Top positive review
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a stimulating book that needs to be slowly read
on January 23, 2013
"Ophelia: Lord, we know what we are, but know not what we may be." I read "Angst" both as a general reader and as a consultant in the field of work disabilities. I found Kahn's book to be unique and stimulating, particularly in helping me to understand human behavior in response to stressful events. It had never occurred to me that behavior after stressful events could be influenced by instincts, and that these instinctive influences are so pervasive among humans that we implicitly accept them as life conditions - even while mental health professionals may wish to label them with diagnoses and treat them. ("Angst" shifts rather too frequently for me between a general readership exposition and tactical advice to clinical psychiatrists, but for the psychiatric community this formula might work well.)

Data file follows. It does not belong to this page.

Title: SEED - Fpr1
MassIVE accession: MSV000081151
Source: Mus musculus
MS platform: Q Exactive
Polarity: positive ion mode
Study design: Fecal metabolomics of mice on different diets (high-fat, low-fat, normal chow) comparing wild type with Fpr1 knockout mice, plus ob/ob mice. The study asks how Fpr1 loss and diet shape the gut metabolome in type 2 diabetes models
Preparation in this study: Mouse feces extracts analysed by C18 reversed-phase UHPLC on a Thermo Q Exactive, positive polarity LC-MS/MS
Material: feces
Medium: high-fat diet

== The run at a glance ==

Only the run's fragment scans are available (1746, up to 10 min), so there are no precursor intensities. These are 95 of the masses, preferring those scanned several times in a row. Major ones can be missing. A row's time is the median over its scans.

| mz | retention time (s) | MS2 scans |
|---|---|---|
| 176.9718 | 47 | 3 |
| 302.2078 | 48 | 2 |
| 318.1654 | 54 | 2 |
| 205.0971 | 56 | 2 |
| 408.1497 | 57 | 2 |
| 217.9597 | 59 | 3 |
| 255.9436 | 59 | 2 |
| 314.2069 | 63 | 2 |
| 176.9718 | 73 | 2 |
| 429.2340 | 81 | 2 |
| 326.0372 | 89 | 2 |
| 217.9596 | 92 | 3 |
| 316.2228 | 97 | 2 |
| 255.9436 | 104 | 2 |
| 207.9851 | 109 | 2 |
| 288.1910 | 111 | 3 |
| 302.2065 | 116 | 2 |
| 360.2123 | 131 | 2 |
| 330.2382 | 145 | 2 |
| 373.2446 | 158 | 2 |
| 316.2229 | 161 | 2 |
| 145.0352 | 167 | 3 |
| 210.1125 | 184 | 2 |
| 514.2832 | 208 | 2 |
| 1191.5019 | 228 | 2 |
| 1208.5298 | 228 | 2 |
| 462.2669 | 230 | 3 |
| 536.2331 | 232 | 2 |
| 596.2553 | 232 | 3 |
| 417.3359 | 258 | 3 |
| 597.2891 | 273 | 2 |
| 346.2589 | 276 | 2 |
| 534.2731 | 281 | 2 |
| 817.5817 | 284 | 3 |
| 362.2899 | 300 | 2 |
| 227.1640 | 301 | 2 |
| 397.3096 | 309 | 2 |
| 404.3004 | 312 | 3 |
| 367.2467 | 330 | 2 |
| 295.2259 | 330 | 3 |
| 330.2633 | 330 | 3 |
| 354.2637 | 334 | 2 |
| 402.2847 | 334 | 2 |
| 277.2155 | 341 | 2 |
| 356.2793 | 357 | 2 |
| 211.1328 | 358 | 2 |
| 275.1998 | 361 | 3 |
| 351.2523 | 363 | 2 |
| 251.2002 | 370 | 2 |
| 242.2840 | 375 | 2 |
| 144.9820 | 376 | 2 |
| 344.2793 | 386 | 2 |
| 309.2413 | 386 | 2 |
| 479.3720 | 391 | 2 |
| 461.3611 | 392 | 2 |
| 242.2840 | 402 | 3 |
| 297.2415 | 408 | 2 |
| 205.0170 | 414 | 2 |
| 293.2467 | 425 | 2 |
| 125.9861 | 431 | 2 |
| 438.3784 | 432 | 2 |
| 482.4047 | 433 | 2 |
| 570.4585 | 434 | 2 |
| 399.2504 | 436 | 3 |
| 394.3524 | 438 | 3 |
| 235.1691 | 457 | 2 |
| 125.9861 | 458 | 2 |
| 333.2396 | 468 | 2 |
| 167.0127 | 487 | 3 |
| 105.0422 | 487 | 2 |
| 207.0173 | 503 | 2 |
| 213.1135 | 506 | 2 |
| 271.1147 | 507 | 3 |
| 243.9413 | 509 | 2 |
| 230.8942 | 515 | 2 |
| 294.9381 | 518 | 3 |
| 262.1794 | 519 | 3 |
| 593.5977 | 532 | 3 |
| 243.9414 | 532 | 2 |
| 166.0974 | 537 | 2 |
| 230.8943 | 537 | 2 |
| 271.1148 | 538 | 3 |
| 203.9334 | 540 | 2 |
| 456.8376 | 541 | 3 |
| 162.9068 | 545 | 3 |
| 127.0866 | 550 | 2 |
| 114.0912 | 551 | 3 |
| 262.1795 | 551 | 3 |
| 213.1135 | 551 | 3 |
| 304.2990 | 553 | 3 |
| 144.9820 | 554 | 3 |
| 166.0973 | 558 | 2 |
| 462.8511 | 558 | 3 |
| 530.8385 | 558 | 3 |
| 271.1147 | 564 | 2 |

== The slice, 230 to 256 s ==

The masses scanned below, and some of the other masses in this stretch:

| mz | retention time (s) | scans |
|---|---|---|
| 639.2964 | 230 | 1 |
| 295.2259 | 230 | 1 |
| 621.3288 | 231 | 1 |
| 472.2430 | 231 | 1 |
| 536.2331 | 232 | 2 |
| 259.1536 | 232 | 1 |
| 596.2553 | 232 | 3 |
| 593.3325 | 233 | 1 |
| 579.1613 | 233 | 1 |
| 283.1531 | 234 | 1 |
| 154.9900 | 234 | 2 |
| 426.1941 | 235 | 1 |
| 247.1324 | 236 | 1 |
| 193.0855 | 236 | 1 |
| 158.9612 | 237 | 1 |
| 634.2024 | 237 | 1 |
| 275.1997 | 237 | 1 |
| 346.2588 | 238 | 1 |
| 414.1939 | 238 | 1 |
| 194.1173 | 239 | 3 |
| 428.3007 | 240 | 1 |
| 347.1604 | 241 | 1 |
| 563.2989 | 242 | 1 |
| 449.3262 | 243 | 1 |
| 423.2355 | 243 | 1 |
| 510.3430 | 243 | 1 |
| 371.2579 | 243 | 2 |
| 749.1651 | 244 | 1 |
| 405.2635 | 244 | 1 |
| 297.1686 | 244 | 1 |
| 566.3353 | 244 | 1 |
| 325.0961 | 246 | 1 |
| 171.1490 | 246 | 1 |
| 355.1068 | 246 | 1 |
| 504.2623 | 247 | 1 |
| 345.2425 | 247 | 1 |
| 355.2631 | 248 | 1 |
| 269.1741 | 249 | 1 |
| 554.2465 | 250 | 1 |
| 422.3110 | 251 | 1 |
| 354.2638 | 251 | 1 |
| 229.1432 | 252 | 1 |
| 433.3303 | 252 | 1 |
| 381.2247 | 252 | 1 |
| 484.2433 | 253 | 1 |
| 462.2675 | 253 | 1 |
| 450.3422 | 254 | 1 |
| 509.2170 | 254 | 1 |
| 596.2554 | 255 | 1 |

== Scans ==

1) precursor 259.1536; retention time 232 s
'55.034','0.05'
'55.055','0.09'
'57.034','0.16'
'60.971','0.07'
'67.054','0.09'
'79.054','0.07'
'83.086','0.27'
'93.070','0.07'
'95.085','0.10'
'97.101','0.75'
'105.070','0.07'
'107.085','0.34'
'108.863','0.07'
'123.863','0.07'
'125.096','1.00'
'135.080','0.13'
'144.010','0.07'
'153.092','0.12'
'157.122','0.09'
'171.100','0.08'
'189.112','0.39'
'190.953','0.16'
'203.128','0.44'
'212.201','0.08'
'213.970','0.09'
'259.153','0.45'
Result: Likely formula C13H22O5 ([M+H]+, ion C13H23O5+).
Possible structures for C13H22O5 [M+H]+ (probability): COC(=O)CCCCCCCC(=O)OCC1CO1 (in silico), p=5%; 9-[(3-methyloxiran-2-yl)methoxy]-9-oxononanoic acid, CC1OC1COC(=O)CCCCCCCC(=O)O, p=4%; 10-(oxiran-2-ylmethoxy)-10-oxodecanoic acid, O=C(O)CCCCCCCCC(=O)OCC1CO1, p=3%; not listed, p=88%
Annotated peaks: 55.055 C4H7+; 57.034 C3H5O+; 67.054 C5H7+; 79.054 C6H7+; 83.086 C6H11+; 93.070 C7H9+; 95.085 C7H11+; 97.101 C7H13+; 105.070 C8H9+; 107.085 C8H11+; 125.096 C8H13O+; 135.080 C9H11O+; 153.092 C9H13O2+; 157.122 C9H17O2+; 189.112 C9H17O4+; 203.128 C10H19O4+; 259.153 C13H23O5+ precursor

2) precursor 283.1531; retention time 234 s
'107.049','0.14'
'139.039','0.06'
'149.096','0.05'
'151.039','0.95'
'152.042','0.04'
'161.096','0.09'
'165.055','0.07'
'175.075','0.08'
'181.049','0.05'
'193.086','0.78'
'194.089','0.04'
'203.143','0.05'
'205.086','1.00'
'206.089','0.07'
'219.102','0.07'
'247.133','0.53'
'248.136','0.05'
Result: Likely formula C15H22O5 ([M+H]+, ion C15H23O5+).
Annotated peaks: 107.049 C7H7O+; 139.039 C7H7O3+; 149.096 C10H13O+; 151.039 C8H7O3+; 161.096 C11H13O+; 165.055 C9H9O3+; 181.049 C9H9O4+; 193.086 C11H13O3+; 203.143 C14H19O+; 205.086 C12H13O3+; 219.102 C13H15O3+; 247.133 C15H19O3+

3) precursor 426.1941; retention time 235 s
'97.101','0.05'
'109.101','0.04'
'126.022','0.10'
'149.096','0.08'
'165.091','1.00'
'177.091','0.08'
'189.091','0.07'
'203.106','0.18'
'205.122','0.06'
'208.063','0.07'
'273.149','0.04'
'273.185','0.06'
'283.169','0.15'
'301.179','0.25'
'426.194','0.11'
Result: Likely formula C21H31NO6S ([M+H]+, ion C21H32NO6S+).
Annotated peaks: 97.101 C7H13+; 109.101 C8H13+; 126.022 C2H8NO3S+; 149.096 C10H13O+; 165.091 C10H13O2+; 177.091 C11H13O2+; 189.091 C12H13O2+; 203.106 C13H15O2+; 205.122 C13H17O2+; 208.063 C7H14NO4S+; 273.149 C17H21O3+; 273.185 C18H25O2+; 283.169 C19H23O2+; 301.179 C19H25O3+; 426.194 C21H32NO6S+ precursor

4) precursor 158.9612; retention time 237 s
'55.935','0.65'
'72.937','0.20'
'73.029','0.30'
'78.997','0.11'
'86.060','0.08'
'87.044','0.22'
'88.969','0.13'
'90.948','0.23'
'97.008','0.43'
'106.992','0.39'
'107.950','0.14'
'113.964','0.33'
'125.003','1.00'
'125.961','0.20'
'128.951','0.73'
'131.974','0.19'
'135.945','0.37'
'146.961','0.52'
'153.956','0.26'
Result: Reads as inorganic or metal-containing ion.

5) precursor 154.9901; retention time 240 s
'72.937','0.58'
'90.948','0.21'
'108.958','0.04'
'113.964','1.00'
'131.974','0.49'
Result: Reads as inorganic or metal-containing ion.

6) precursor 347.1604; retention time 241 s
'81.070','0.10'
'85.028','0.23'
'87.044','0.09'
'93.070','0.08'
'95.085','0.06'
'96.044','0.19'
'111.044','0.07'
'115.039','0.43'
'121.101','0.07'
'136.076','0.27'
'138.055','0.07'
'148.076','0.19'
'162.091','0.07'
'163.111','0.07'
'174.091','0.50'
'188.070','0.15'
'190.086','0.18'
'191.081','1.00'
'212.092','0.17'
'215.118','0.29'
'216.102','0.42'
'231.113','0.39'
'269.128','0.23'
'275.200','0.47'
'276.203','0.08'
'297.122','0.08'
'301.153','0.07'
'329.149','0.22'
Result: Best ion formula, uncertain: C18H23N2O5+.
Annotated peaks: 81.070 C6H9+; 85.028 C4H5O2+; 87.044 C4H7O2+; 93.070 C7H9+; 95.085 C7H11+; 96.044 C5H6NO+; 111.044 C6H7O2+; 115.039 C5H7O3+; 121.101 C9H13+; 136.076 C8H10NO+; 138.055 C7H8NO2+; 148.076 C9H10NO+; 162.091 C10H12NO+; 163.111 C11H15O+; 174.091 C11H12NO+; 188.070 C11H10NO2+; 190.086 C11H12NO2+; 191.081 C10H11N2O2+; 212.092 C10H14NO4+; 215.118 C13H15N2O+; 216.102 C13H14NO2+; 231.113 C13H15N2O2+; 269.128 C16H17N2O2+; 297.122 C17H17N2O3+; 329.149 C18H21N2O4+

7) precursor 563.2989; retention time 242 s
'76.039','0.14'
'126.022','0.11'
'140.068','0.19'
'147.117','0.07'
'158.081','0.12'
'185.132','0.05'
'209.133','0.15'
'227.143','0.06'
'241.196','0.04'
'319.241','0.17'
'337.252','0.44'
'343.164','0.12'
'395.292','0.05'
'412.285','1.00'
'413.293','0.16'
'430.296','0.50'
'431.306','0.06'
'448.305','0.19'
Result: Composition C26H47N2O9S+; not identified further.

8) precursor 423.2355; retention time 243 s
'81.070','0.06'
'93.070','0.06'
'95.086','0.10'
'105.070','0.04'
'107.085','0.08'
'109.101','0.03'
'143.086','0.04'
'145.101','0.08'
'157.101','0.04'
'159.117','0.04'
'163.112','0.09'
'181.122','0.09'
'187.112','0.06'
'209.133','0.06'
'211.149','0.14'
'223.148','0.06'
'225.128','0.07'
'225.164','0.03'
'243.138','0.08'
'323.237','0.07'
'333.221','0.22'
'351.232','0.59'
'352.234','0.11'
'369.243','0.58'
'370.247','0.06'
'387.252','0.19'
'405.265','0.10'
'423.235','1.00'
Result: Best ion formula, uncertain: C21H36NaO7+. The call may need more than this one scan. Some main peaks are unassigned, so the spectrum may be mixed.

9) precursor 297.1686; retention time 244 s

The title of the book is intriguing, As I understand Kahn, the struggle of consciousness, one of Kahn's six instincts, to guide us to counter-instinctive behavior gives rise to angst. The implication is that angst is more among us now than 500 or 5000 years ago. Part of angst, I infer, is a very troubling sense that we do not know ourselves - that our consciousness is engaged in a dark battle with our instincts. Consider Ophelia. Her rejection by Hamlet deprives her of a means of her expressing adult love for another. Her father's death voids her role as a caring daughter. Melancholic depression, Kahn's instinct that leads us to separate ourselves from the world, overcomes her. And she is conscious of how this fatal drive has utterly transformed her.
I give this book less than maximum stars because of the awkwardness of the exposition as the author shifts between audiences - general vs psychiatric.